la acupuntura en la prevención y tratamiento de náuseas y vómitos

En la práctica diaria de acupuntura se observa los efectos específicos de ciertos puntos. Uno de ellos es el Neiguan (6MC) ubicado en la cara flexora del antebrazo, proximal al pliegue de la muñeca. Se han publicado numerosos estudios, que aconsejan su utilización tanto utilizando agujas de acupuntura como efectuando presión digital (dígitopuntura), siendo la primera forma más efectiva.

Recientemente la Fundación Cochrane ha publicado una Revisión Sistemática de 40 ensayos clínicos y 4.858 pacientes en los que se realizó acupuntura para la prevención de las náuseas y vómitos postoperatorios. La conclusión es la que sigue: la acupuntura redujo significativamente las náuseas y vómitos, y no hubo diferencias significativas con los antieméticos.

Este punto se usa especialmente para la prevención de náuseas-vómitos post-operatorios o post-anestesia, pero se han utilizado con muy buen resultado en pacientes que han recibido quimioterapia, radioterapia, vómitos del embarazo y en pacientes odontológicos en quienes la toma de impresiones para confeccionar prótesis desencadena el vómito.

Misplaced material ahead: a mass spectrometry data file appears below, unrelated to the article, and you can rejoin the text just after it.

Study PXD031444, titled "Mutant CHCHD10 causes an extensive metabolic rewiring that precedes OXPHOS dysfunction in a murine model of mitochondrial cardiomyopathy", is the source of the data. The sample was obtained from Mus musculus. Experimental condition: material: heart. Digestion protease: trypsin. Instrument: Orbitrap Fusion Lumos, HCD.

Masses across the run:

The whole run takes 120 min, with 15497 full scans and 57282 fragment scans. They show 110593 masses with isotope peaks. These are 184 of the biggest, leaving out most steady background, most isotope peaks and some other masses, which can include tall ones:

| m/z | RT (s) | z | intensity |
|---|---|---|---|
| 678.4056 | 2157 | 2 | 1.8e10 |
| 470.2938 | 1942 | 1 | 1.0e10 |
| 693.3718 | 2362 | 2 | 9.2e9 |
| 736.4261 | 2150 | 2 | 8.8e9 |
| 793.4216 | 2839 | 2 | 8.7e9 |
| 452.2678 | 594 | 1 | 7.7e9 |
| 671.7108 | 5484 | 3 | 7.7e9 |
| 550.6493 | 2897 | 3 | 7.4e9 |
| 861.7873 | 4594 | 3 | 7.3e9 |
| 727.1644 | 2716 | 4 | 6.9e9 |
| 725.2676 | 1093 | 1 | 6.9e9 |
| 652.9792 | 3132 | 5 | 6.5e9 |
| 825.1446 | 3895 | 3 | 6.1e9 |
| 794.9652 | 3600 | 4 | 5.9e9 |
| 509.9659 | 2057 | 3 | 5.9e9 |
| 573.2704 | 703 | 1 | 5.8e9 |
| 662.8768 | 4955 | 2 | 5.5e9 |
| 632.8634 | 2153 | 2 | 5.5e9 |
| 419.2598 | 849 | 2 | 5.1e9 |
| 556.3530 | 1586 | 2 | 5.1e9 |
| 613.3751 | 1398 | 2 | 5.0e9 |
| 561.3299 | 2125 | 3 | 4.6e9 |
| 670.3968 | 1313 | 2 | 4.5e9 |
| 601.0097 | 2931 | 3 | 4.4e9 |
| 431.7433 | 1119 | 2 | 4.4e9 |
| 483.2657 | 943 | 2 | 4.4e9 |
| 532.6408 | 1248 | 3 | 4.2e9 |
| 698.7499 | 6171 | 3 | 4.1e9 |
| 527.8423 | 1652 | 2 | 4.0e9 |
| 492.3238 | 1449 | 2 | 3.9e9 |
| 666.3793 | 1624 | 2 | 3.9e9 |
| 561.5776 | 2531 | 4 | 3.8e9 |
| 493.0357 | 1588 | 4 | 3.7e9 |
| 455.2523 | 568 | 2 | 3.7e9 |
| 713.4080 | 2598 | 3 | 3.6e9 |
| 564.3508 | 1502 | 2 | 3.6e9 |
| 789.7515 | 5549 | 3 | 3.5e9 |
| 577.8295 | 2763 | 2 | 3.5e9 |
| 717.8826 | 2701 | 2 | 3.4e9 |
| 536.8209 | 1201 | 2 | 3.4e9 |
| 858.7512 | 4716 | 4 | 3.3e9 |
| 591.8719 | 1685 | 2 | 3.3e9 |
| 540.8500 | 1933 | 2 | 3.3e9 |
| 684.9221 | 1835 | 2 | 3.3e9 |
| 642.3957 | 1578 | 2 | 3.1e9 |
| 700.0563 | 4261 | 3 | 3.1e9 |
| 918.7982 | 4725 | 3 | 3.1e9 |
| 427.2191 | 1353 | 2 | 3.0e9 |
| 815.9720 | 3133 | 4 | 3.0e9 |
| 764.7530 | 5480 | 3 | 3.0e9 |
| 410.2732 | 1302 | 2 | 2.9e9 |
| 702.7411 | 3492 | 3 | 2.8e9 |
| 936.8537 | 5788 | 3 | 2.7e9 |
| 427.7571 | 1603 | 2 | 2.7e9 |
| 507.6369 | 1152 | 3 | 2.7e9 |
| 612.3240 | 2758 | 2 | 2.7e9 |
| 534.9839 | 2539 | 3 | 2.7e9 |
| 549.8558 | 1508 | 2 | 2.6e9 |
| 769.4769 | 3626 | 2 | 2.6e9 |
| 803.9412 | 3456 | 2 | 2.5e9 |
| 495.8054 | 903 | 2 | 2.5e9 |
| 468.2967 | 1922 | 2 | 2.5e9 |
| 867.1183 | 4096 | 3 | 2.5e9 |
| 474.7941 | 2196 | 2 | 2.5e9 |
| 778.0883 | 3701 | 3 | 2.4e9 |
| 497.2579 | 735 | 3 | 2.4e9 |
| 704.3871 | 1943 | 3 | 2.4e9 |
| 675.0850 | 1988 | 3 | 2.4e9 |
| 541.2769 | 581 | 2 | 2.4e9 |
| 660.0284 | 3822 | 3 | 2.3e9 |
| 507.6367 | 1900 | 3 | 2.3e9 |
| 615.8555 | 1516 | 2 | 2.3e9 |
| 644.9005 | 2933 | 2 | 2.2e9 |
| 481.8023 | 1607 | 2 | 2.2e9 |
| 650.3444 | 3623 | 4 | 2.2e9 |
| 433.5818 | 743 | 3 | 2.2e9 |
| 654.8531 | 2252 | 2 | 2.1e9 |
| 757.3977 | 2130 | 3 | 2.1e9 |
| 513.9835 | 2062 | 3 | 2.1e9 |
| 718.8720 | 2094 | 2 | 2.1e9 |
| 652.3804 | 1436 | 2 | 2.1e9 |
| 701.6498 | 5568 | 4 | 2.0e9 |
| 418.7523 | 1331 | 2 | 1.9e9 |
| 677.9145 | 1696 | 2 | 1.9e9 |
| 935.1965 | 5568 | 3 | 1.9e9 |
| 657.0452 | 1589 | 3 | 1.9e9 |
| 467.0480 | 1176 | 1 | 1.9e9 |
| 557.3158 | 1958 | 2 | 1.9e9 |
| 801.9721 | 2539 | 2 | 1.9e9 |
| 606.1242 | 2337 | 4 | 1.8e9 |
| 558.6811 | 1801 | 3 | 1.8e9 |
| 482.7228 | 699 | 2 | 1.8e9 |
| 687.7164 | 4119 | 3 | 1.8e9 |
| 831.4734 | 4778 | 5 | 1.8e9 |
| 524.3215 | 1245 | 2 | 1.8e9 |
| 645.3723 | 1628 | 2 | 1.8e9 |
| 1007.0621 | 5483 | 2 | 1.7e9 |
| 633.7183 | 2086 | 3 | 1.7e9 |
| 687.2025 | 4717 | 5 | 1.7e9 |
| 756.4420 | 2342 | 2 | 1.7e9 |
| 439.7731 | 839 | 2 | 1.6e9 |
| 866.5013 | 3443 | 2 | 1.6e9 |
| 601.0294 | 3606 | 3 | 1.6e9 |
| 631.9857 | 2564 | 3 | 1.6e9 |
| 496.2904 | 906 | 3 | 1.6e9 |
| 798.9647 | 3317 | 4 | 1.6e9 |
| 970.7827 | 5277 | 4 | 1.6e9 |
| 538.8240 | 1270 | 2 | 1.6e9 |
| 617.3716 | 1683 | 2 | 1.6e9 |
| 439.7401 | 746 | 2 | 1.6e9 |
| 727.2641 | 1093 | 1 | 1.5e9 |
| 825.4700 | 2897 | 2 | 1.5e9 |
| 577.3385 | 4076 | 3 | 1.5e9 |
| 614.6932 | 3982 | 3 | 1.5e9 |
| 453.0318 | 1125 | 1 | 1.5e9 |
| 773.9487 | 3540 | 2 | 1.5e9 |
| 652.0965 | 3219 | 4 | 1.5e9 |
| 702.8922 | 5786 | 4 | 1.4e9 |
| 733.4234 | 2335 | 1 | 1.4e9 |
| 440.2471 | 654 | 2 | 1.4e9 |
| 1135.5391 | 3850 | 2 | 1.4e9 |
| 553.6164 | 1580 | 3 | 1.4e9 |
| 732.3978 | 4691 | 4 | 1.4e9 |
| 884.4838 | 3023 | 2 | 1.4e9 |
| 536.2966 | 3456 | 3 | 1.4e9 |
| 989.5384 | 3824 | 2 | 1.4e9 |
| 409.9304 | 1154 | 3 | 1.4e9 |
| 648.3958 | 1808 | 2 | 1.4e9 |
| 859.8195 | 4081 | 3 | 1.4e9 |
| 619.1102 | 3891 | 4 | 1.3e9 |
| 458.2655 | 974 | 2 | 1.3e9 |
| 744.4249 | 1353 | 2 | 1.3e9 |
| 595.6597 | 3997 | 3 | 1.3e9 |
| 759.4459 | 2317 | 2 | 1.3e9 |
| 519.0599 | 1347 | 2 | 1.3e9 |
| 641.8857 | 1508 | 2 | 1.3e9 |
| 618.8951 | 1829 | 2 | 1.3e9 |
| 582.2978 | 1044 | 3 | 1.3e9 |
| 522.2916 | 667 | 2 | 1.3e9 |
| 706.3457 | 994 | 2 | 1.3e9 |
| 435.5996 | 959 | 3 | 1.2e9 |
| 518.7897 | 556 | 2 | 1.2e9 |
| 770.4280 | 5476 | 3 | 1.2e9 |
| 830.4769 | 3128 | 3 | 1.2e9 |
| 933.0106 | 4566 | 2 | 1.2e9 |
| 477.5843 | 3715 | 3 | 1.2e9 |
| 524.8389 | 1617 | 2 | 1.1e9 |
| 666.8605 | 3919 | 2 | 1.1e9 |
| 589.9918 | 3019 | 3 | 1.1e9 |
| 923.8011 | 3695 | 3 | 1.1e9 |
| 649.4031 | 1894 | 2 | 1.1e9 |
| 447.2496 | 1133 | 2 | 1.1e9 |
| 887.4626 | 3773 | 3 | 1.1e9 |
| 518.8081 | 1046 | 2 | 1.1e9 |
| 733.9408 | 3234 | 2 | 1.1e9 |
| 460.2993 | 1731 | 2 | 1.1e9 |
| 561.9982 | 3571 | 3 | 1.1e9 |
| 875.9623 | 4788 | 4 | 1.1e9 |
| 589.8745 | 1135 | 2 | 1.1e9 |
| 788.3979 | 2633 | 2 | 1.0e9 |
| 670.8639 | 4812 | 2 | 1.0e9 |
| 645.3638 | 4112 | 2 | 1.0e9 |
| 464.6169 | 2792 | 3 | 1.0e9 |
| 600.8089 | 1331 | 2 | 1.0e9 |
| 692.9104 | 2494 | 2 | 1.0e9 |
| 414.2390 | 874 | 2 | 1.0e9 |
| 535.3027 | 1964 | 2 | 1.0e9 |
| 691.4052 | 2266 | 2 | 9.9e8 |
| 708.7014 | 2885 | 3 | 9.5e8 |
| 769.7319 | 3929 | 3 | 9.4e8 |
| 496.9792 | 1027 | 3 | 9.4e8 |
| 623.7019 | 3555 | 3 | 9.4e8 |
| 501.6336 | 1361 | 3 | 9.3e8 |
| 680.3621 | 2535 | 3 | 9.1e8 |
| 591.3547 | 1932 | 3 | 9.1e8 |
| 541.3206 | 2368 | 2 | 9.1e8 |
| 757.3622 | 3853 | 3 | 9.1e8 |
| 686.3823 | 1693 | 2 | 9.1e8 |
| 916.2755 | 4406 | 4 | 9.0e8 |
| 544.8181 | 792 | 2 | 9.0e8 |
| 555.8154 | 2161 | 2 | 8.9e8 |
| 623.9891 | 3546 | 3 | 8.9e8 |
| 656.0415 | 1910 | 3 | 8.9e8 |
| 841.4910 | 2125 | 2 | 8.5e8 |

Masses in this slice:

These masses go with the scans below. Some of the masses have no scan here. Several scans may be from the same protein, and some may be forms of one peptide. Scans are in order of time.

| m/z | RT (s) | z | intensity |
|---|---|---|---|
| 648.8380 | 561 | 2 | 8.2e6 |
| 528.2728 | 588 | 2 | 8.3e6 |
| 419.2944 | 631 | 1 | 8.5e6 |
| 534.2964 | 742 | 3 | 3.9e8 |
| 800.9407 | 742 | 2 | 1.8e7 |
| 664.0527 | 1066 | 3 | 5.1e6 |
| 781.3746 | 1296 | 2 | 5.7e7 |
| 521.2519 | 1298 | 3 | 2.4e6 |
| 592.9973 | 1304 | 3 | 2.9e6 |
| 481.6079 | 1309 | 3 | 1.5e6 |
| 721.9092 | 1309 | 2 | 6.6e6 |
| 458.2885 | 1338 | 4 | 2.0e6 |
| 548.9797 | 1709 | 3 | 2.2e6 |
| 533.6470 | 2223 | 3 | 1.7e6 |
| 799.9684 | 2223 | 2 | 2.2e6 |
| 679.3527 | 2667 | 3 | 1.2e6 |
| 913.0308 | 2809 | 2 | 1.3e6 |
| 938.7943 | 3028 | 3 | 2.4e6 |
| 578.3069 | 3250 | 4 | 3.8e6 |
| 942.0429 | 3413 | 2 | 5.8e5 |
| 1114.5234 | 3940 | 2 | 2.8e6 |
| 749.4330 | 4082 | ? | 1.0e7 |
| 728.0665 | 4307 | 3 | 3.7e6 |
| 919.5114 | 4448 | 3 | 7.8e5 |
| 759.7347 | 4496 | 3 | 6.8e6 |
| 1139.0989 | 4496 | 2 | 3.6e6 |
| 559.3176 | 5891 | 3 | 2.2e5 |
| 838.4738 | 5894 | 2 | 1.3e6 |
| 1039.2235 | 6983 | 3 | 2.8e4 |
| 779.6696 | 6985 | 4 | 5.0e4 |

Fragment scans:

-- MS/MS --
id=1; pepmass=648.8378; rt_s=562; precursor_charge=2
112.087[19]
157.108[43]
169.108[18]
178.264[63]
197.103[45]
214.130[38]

En los pacientes que reciben quimioterapia y en los post-operatorios este tratamiento adquiere una gran relevancia. Son pacientes pluri medicados, los primeros con una enfermedad severa de base que además reciben un tratamiento muy agresivo, y que padecen además el desgaste del esfuerzo del vómito y la dificultad para ingerir líquidos y alimentos, con el agravante de suprimir la medicación oral, si es que la requiere.

La acupuntura no tiene efectos colaterales, y puede combinarse también con otros puntos de acupuntura de índole general para aumentar el estado inmunológico del paciente y regular además el Sistema Nervios Vegetativo.

En la biliografía se encuentran alrededor de doscientas cincuenta publicaciones. A continuación algunas citas significativas.

Stimulation of the wrist acupuncture point P6 for preventing postoperative nausea and vomiting

Lee A, Fan LTY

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Plain Language Summary

P6 acupoint stimulation prevents postoperative nausea and vomiting with few side effects